A Detective Story from Yucatan, about Dinosaurs & Disaster

© Joe Tucciarone/ /Science Photo Library/Corbis

Illustration © Joe Tucciarone/ /Science Photo Library/Corbis; and National Geographic

We all love well-told stories.  I’ve long been aware of this one since taking a geology class in college many years ago, but rarely have I found it told as well as it has been by this author, writing in Nautilus.  (Pity they’ve blocked use of the gorgeous asteroid-impact illustrating their article.)  

At a language school where I volunteer here in Mexico, I’ve been using this story in coaching English pronunciation.  Yes, it has some big science words, but we don’t let that detract from the excitement of the telling, which has so much going for it, namely:  a geologist of Hispanic lineage whose father (and collaborator) was a Nobel physicist; local angle (the impact site is a 40-minute drive to the beach); brilliant use of scientific methods and thought experiments; deep resistance from other scientists who believed in gradualism rather than abrupt and cataclysmic events; and the key to learning — curiosity, combined with a tenacity to ask and pursue the right questions.  This account may not be an Indiana Jones nail-biter, but it certainly hasn’t put my students to sleep!   

The Heat Returns, but: “Mad Dogs and Englishmen Go Out in the Midday Sun”

Foto: NASA's Solar Dynamics Observatory

Foto: NASA’s Solar Dynamics Observatory

Lest we forget, the season of doing things early in the day is soon upon us.  April and May are said to be the hottest months in Yucatan.  So here is a video reminder, with lyrics, sung by the original author:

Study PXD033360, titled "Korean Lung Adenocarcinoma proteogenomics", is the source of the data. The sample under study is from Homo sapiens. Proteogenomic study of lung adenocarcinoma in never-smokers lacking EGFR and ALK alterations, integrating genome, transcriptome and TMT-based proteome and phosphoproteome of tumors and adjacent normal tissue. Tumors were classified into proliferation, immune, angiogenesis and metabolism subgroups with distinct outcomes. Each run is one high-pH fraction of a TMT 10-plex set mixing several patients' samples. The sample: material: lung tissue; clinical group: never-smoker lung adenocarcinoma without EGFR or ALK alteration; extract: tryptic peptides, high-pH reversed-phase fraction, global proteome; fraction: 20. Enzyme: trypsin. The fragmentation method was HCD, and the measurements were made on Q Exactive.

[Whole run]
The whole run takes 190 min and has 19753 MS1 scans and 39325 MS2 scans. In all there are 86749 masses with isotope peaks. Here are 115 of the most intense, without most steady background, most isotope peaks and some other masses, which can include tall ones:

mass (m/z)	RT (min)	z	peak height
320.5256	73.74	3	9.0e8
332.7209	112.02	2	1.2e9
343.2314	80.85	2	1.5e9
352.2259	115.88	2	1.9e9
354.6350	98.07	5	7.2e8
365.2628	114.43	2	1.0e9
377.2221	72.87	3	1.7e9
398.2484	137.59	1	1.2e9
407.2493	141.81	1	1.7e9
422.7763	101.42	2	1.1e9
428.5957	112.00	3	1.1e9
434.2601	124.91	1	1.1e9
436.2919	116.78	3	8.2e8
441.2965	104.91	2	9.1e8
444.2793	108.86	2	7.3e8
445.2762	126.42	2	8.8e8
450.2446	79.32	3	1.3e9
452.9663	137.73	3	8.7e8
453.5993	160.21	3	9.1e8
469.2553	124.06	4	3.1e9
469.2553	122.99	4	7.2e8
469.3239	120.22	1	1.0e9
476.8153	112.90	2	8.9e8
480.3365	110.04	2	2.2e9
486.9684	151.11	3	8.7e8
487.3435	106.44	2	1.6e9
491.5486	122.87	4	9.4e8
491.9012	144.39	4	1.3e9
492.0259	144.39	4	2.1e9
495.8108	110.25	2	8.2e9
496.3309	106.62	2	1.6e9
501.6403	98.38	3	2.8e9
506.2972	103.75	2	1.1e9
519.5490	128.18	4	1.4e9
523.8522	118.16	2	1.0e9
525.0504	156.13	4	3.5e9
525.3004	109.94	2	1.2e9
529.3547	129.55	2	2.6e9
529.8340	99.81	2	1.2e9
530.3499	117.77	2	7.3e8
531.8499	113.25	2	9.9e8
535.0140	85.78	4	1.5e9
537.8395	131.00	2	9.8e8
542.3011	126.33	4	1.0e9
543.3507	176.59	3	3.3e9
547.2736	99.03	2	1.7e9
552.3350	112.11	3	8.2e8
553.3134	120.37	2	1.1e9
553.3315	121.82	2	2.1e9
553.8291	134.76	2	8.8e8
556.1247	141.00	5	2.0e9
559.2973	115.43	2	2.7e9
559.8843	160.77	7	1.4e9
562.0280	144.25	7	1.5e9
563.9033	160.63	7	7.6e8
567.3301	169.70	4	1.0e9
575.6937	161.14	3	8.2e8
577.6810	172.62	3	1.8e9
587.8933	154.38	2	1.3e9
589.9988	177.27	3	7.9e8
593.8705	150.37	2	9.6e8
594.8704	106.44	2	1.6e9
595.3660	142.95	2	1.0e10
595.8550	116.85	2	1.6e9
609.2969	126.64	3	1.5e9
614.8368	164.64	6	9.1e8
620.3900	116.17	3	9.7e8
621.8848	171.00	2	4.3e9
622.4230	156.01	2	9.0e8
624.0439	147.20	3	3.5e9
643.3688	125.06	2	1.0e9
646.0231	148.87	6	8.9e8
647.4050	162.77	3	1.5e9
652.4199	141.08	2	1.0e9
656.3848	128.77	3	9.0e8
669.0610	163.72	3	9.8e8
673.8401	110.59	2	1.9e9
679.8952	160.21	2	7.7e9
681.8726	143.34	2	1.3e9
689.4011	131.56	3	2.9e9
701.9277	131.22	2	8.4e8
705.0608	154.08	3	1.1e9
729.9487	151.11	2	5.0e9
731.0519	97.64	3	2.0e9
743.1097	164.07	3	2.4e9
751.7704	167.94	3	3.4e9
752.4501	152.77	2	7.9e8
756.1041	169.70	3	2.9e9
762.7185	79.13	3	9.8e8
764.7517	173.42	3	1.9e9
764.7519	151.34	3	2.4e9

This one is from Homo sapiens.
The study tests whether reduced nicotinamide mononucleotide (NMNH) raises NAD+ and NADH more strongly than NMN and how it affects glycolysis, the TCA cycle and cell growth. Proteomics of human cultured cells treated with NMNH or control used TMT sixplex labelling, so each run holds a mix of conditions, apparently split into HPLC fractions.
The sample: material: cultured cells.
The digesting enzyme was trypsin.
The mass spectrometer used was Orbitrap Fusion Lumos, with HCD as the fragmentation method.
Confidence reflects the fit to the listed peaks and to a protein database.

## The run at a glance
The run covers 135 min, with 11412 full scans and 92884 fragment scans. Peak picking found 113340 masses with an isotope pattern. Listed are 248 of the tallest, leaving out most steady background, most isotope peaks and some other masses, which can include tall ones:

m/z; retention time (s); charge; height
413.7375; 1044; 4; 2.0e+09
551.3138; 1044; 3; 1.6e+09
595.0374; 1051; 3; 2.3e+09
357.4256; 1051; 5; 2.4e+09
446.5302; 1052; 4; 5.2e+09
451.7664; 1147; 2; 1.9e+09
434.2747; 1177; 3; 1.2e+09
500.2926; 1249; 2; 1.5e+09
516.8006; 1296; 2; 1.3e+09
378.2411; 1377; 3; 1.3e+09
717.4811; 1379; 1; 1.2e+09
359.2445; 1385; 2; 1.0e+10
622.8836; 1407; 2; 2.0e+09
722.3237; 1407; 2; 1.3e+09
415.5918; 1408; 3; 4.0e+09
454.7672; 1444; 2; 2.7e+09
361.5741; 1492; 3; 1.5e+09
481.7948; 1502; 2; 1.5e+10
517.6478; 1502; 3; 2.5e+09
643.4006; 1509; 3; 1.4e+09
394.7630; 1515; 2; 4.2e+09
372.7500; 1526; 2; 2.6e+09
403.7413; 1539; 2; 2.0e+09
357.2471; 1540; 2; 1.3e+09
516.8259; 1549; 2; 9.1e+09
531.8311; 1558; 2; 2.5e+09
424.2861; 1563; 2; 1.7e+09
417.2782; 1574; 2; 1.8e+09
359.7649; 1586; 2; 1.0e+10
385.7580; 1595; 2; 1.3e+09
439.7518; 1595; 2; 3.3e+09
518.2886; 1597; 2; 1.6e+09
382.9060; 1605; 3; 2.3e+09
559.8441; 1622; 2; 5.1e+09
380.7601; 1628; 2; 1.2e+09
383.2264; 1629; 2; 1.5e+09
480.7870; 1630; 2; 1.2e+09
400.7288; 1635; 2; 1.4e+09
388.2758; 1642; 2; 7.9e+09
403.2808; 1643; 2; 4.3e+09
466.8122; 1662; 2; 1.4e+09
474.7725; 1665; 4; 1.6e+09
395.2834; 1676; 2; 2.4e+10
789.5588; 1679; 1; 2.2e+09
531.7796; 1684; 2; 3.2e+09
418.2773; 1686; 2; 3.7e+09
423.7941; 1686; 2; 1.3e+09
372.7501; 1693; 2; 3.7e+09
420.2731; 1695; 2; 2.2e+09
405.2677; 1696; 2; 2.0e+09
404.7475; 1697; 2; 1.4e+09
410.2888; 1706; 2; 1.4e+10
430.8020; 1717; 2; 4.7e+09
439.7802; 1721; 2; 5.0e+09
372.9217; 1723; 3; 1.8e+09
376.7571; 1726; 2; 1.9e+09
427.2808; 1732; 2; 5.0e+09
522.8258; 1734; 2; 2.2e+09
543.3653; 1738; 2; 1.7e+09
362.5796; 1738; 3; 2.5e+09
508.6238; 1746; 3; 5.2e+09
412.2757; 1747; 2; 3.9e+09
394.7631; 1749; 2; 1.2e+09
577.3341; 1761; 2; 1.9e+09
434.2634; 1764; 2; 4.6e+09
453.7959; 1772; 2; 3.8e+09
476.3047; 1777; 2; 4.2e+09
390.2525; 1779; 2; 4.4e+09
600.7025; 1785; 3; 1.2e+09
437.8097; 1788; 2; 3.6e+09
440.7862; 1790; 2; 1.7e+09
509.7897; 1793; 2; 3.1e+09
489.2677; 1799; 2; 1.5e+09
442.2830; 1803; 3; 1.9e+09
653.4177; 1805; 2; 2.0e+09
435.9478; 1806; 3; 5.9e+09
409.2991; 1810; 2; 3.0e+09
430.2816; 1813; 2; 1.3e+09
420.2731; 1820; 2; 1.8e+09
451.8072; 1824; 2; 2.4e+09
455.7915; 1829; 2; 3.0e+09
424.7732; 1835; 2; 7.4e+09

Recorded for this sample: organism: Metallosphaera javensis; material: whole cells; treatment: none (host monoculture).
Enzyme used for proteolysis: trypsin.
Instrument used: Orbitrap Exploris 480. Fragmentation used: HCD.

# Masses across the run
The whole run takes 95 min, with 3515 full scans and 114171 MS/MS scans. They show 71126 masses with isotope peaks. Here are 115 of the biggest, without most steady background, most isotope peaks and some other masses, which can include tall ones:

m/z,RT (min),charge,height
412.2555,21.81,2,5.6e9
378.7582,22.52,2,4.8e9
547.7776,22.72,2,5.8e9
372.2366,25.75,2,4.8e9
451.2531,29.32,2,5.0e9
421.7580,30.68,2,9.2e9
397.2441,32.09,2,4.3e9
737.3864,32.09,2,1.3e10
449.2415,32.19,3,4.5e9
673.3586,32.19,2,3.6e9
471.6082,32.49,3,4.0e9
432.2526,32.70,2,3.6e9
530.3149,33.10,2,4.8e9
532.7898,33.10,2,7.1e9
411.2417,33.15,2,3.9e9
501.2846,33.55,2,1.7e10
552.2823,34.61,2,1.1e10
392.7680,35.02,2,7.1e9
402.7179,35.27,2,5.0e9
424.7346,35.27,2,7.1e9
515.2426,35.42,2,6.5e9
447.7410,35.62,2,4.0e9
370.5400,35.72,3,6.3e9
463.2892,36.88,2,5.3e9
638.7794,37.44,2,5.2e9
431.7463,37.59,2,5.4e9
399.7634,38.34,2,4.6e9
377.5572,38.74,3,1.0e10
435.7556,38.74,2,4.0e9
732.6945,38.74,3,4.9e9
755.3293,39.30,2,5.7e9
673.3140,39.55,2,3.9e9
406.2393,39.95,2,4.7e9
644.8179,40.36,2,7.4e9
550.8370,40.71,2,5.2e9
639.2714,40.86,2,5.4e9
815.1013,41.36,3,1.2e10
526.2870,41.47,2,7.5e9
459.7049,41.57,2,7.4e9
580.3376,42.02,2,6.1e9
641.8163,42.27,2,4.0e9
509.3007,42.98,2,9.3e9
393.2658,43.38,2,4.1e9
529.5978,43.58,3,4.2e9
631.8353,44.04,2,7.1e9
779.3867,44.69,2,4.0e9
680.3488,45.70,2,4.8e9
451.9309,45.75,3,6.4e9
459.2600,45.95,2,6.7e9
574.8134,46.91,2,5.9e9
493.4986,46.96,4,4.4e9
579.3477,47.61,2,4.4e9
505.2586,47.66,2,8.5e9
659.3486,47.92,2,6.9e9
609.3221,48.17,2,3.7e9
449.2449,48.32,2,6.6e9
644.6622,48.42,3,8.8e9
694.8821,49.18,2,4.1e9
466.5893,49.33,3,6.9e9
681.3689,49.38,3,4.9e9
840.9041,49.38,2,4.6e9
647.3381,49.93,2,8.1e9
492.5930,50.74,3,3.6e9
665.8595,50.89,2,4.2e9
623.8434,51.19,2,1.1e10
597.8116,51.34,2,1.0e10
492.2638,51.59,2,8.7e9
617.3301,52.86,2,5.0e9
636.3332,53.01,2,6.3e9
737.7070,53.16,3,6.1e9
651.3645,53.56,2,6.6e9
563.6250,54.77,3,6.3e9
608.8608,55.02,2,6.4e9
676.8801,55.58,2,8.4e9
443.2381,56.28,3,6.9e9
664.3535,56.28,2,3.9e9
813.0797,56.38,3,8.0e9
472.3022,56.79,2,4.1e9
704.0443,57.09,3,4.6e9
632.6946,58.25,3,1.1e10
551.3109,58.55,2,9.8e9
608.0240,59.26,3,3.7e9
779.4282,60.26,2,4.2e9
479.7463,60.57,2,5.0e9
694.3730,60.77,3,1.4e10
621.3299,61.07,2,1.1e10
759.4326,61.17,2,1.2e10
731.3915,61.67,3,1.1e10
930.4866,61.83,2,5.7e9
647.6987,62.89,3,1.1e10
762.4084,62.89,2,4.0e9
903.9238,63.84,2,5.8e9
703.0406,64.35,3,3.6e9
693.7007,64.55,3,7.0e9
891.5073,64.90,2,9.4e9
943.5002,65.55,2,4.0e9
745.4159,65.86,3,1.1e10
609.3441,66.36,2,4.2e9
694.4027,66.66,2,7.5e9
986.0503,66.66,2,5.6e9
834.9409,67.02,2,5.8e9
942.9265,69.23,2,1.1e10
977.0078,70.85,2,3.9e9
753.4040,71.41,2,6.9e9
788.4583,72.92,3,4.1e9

Mad Dogs and Englishmen
(Noel Coward)

In tropical climes there are certain times of day
When all the citizens retire,
     to tear their clothes off and perspire.
It's one of those rules that the biggest fools obey,
Because the sun is much too sultry and one must avoid
     its ultry-violet ray --
Papalaka-papalaka-papalaka-boo. (Repeat)
Digariga-digariga-digariga-doo. (Repeat)
The natives grieve when the white men leave their huts,
Because they're obviously, absolutely nuts --

Mad dogs and Englishmen go out in the midday sun.
The Japanese don't care to, the Chinese wouldn't dare to,
Hindus and Argentines sleep firmly from twelve to one,
But Englishmen detest a siesta,
In the Philippines there are lovely screens,
     to protect you from the glare,
In the Malay states there are hats like plates,
     which the Britishers won't wear,
At twelve noon the natives swoon, and
     no further work is done -
But Mad Dogs and Englishmen go out in the midday sun.

It's such a surprise for the Eastern eyes to see,
That though the British are effete,
     they're quite impervious to heat,
When the white man rides, every native hides in glee,
Because the simple creatures hope he will
     impale his solar topee on a tree.
Bolyboly-bolyboly-bolyboly-baa. (Repeat)
Habaninny-habaninny-habaninny-haa. (Repeat)
It seems such a shame that when the English claim the earth
That they give rise to such hilarity and mirth -

Mad Dogs and Englishmen go out in the midday sun.
The toughest Burmese bandit can never understand it.
In Rangoon the heat of noon is just what the natives shun.
They put their scotch or rye down, and lie down.
In the jungle town where the sun beats down,
     to the rage of man or beast,
The English garb of the English sahib merely gets a bit more creased.
In Bangkok, at twelve o'clock, they foam at the mouth and run,
But mad dogs and Englishmen go out in the midday sun.

Mad Dogs and Englishmen, go out in the midday sun.
The smallest Malay rabbit deplores this stupid habit.
In Hong Kong, they strike a gong, and fire off a noonday gun.
To reprimand each inmate, who's in late.
In the mangrove swamps where the python romps
     there is peace from twelve till two.
Even caribous lie down and snooze, for there's nothing else to do.
In Bengal, to move at all, is seldom if ever done,
But mad dogs and Englishmen go out in the midday sun.